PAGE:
Roba Di Roma, Volume 1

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Chapman & Hall, 1864 - Rome (Italy)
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Page 76 - O gentle sleep, Nature's soft nurse, how have I frighted thee, That thou no more wilt weigh my eyelids down...
Page 214 - Sometimes it seems to us in our despair that as it was in the beginning, it is now, and ever shall be ! Is it because the true prophet worships Truth, whilst the priest too often worships Form?
Page 190 - While stands the Coliseum, Rome shall stand; When falls the Coliseum, Rome shall fall; And when Rome falls — the World.
Page 246 - Mercator metuens otium et oppidi Laudat rura sui ; mox reficit rates Quassas indocilis pauperiem pati. Est qui nee veteris pocula Massici Nee partem solido demere de die Spernit, nunc viridi membra sub arbuto Stratus, nunc ad aquae lene caput sacrae.
Page 56 - So, too, at Rome, the Emperors become as familiar as the Popes. Who does not know the curly-headed Marcus Aurelius, with his lifted brow and projecting eyes — from the full, round beauty of his youth to the more haggard look of his latest years ? Are there any modern portraits more familiar than the severe, wedge-like head of Augustus, with his sharp-cut lips and nose, — or the dull phiz of Hadrian, with his hair combed down over his low forehead, — or the vain, perking face of Lucius Verus,...
Page 53 - Shepherds guard their flocks far away, reposing under palm-trees or standing on green slopes which glow in the sunshine. The distances and perspective are admirable. In the middle ground is a crystal fountain of glass, near which sheep, preternaturally white, and made of real wool and cottonwool, are feeding, tended by figures of shepherds carved in wood. Still nearer come women bearing great baskets of real oranges and other fruits on their heads. All the nearer figures are full-sized, carved in...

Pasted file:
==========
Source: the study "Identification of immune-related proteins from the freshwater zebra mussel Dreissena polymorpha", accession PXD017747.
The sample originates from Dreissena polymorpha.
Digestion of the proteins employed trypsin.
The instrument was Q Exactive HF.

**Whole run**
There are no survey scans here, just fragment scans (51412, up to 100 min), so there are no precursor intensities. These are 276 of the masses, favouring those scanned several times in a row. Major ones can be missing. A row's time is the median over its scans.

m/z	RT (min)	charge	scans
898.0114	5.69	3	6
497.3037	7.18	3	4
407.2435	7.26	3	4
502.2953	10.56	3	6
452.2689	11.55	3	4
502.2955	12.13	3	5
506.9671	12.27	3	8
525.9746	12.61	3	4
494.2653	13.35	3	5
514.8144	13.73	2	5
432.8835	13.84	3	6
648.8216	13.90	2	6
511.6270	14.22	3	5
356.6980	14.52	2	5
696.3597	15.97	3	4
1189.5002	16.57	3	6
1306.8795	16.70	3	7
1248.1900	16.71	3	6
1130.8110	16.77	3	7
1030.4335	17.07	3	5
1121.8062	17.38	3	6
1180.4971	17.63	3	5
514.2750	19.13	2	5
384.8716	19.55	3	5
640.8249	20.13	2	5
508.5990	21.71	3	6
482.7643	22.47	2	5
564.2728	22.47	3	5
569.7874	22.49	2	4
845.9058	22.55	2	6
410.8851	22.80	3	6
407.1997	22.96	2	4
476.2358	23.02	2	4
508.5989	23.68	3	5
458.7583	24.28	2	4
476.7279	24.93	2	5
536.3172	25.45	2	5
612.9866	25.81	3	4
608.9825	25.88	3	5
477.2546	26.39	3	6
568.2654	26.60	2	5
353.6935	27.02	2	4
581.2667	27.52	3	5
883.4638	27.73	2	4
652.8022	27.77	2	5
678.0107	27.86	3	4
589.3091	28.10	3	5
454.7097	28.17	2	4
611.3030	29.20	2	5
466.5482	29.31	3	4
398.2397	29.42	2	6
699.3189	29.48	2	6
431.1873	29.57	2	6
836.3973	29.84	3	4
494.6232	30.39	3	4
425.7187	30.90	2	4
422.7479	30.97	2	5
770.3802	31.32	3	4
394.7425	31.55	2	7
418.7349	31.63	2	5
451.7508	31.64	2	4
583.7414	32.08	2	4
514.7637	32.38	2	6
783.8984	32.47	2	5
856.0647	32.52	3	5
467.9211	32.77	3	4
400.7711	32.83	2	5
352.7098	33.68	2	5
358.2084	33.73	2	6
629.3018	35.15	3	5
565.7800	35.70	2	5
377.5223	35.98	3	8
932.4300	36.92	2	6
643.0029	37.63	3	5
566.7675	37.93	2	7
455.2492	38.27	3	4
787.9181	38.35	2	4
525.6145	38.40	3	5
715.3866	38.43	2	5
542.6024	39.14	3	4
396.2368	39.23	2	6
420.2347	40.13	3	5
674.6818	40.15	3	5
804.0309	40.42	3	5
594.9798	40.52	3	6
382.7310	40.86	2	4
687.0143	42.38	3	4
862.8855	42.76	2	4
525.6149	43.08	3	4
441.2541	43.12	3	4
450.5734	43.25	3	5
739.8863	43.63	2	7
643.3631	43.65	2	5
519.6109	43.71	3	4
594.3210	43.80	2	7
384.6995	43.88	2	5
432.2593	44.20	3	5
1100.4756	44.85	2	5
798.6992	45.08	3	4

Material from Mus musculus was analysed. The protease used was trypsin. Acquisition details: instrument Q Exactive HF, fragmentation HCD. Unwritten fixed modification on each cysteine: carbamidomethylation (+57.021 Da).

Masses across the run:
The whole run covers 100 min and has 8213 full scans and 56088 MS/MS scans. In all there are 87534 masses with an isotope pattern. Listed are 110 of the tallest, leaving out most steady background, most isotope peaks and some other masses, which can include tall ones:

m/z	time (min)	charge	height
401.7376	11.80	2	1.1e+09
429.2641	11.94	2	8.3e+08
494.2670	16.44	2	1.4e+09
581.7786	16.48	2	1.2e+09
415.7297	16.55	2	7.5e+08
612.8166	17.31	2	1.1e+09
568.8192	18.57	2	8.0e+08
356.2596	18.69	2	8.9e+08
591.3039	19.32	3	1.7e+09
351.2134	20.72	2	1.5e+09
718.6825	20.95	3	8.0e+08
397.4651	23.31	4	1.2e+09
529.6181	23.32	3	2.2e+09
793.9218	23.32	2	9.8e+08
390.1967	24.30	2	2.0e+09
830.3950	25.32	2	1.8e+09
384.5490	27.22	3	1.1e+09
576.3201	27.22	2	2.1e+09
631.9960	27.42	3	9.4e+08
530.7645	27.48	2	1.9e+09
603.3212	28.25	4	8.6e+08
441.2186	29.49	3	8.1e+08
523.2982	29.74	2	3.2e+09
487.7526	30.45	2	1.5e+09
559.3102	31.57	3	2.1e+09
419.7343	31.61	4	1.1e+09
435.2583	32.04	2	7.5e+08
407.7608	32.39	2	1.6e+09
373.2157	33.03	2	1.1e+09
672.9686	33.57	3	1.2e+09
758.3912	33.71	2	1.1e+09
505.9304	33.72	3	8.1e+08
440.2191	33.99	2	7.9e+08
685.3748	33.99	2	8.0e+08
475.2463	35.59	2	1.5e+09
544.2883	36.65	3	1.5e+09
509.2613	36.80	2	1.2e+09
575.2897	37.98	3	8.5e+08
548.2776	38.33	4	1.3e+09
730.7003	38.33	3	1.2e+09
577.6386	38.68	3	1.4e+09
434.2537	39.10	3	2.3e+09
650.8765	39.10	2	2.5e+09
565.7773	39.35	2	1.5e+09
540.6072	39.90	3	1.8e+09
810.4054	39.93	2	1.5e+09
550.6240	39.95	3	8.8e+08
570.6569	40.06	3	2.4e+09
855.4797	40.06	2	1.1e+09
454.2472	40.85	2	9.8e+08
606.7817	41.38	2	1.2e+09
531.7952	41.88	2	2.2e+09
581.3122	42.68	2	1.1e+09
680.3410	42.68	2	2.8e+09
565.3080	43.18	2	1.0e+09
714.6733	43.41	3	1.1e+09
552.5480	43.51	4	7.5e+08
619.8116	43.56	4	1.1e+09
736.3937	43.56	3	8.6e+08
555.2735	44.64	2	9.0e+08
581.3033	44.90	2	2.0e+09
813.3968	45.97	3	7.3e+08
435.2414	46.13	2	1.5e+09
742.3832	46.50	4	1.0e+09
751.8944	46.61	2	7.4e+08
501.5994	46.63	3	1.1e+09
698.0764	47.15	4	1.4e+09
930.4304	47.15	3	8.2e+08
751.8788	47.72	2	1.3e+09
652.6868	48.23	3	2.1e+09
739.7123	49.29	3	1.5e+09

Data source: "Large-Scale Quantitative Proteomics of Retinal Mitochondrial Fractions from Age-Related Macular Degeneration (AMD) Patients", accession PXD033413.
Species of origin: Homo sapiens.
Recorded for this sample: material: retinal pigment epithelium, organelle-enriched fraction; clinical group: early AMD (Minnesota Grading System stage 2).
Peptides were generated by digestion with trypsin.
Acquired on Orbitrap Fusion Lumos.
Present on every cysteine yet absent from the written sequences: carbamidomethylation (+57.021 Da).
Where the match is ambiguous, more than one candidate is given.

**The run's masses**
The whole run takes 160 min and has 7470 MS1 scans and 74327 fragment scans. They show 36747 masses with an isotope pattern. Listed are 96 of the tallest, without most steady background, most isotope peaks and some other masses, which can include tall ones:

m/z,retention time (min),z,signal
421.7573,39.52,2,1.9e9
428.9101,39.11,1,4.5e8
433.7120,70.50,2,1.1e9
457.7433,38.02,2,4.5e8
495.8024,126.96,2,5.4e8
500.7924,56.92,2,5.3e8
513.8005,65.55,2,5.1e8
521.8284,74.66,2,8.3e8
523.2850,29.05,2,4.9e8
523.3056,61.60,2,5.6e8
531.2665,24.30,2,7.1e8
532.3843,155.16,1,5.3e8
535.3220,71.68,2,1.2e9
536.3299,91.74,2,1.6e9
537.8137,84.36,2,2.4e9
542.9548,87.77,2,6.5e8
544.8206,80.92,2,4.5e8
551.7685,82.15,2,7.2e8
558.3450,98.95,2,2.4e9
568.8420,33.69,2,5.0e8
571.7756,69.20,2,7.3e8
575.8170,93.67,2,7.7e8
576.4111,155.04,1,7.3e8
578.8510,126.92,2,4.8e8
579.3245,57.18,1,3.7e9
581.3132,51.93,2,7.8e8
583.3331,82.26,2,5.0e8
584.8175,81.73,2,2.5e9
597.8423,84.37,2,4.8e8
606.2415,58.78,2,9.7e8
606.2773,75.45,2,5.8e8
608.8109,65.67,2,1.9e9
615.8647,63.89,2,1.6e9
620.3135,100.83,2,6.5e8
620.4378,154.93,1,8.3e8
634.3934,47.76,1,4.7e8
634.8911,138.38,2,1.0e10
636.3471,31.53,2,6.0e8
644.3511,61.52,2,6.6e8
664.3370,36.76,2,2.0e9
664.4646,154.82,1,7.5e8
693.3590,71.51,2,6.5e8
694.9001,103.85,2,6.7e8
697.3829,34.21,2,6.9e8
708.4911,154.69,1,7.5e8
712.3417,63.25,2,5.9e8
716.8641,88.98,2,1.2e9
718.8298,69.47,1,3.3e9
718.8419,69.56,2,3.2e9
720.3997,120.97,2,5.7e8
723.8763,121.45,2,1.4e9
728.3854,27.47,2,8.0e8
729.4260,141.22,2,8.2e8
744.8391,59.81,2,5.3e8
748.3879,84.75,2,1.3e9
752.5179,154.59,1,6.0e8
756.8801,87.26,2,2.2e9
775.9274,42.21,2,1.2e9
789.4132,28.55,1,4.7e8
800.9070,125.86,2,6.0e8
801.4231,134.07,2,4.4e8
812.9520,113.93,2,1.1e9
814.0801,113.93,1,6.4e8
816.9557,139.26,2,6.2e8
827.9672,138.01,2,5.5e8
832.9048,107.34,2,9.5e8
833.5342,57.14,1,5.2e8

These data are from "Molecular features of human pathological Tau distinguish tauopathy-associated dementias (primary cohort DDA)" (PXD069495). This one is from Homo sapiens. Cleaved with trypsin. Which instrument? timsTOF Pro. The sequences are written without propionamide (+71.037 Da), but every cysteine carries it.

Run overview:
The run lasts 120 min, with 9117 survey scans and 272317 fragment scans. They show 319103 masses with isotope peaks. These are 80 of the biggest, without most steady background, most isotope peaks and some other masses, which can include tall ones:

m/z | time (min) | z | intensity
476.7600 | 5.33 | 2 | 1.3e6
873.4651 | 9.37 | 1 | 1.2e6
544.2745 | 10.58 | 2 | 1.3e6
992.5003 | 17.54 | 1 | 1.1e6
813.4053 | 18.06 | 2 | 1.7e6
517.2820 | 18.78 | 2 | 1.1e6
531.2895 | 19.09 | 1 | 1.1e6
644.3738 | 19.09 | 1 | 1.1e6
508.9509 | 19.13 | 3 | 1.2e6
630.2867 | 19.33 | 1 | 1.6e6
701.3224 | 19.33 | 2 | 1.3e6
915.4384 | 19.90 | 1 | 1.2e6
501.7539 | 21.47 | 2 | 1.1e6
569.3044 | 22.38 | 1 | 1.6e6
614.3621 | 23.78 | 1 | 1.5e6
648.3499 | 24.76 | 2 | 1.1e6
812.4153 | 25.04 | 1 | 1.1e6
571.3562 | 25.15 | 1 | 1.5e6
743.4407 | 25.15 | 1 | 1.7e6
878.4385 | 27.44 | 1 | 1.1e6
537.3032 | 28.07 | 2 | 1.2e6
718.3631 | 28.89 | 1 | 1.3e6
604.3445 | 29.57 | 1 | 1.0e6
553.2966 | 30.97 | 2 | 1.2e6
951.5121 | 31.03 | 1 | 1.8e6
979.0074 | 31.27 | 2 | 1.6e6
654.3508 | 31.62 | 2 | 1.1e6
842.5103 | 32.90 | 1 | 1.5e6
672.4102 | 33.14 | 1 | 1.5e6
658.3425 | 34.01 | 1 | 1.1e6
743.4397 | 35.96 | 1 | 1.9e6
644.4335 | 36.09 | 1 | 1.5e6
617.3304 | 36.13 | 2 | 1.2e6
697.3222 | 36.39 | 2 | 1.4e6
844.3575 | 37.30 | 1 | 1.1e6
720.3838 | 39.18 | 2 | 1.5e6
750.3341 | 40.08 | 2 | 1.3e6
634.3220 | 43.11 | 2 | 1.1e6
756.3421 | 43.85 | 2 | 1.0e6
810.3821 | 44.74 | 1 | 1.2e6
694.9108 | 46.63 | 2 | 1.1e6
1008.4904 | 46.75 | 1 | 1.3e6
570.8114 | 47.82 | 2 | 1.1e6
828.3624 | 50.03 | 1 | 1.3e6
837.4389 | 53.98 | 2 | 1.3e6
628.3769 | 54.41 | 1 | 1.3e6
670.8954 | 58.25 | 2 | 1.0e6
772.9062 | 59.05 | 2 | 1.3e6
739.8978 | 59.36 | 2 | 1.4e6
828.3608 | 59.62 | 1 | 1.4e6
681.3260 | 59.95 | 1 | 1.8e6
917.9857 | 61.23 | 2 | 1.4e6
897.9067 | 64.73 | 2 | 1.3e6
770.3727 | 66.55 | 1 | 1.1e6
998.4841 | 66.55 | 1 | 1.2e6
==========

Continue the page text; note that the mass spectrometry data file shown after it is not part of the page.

Page 63 - Eustachio, — and a curious spectacle it is. The Piazza itself (which is situated in the centre of the city, just beyond the Pantheon), and all the adjacent streets, are lined with booths covered with every kind of plaything for children. Most of these are of Roman make, very rudely fashioned, and very cheap ; but for those who have longer purses, there are not wanting heaps of German and French toys. These booths are gaily illuminated with rows of candles and the...
Page 225 - O, the motions that I, Lanthorn Leatherhead, have given light to, in my time, since my Master Pod died ! Jerusalem was a stately thing, and so was Nineveh, and the City of Norwich, and Sodom and Gomorrah...
Page 237 - ... other studies of the curriculum? We must grant the obvious intimate connection between ability to secure meaning from the printed page and the power to enter into an experiencing of literary material. Reading includes literary experiencing and the latter unquestionably works to improve the former; but there is all the difference between the two that there is between practicing scales and playing a piece of music, between developing platform ease and swaying an audience, between learning conjugations...
Page 5 - Every Englishman carries a Murray for information and a Byron for sentiment, and finds out by them what he is to know and feel at every step. Pictures and statues have been staled by copy and description, until everything is stereotyped, from the Dying Gladiator, with his "young barbarians all at play...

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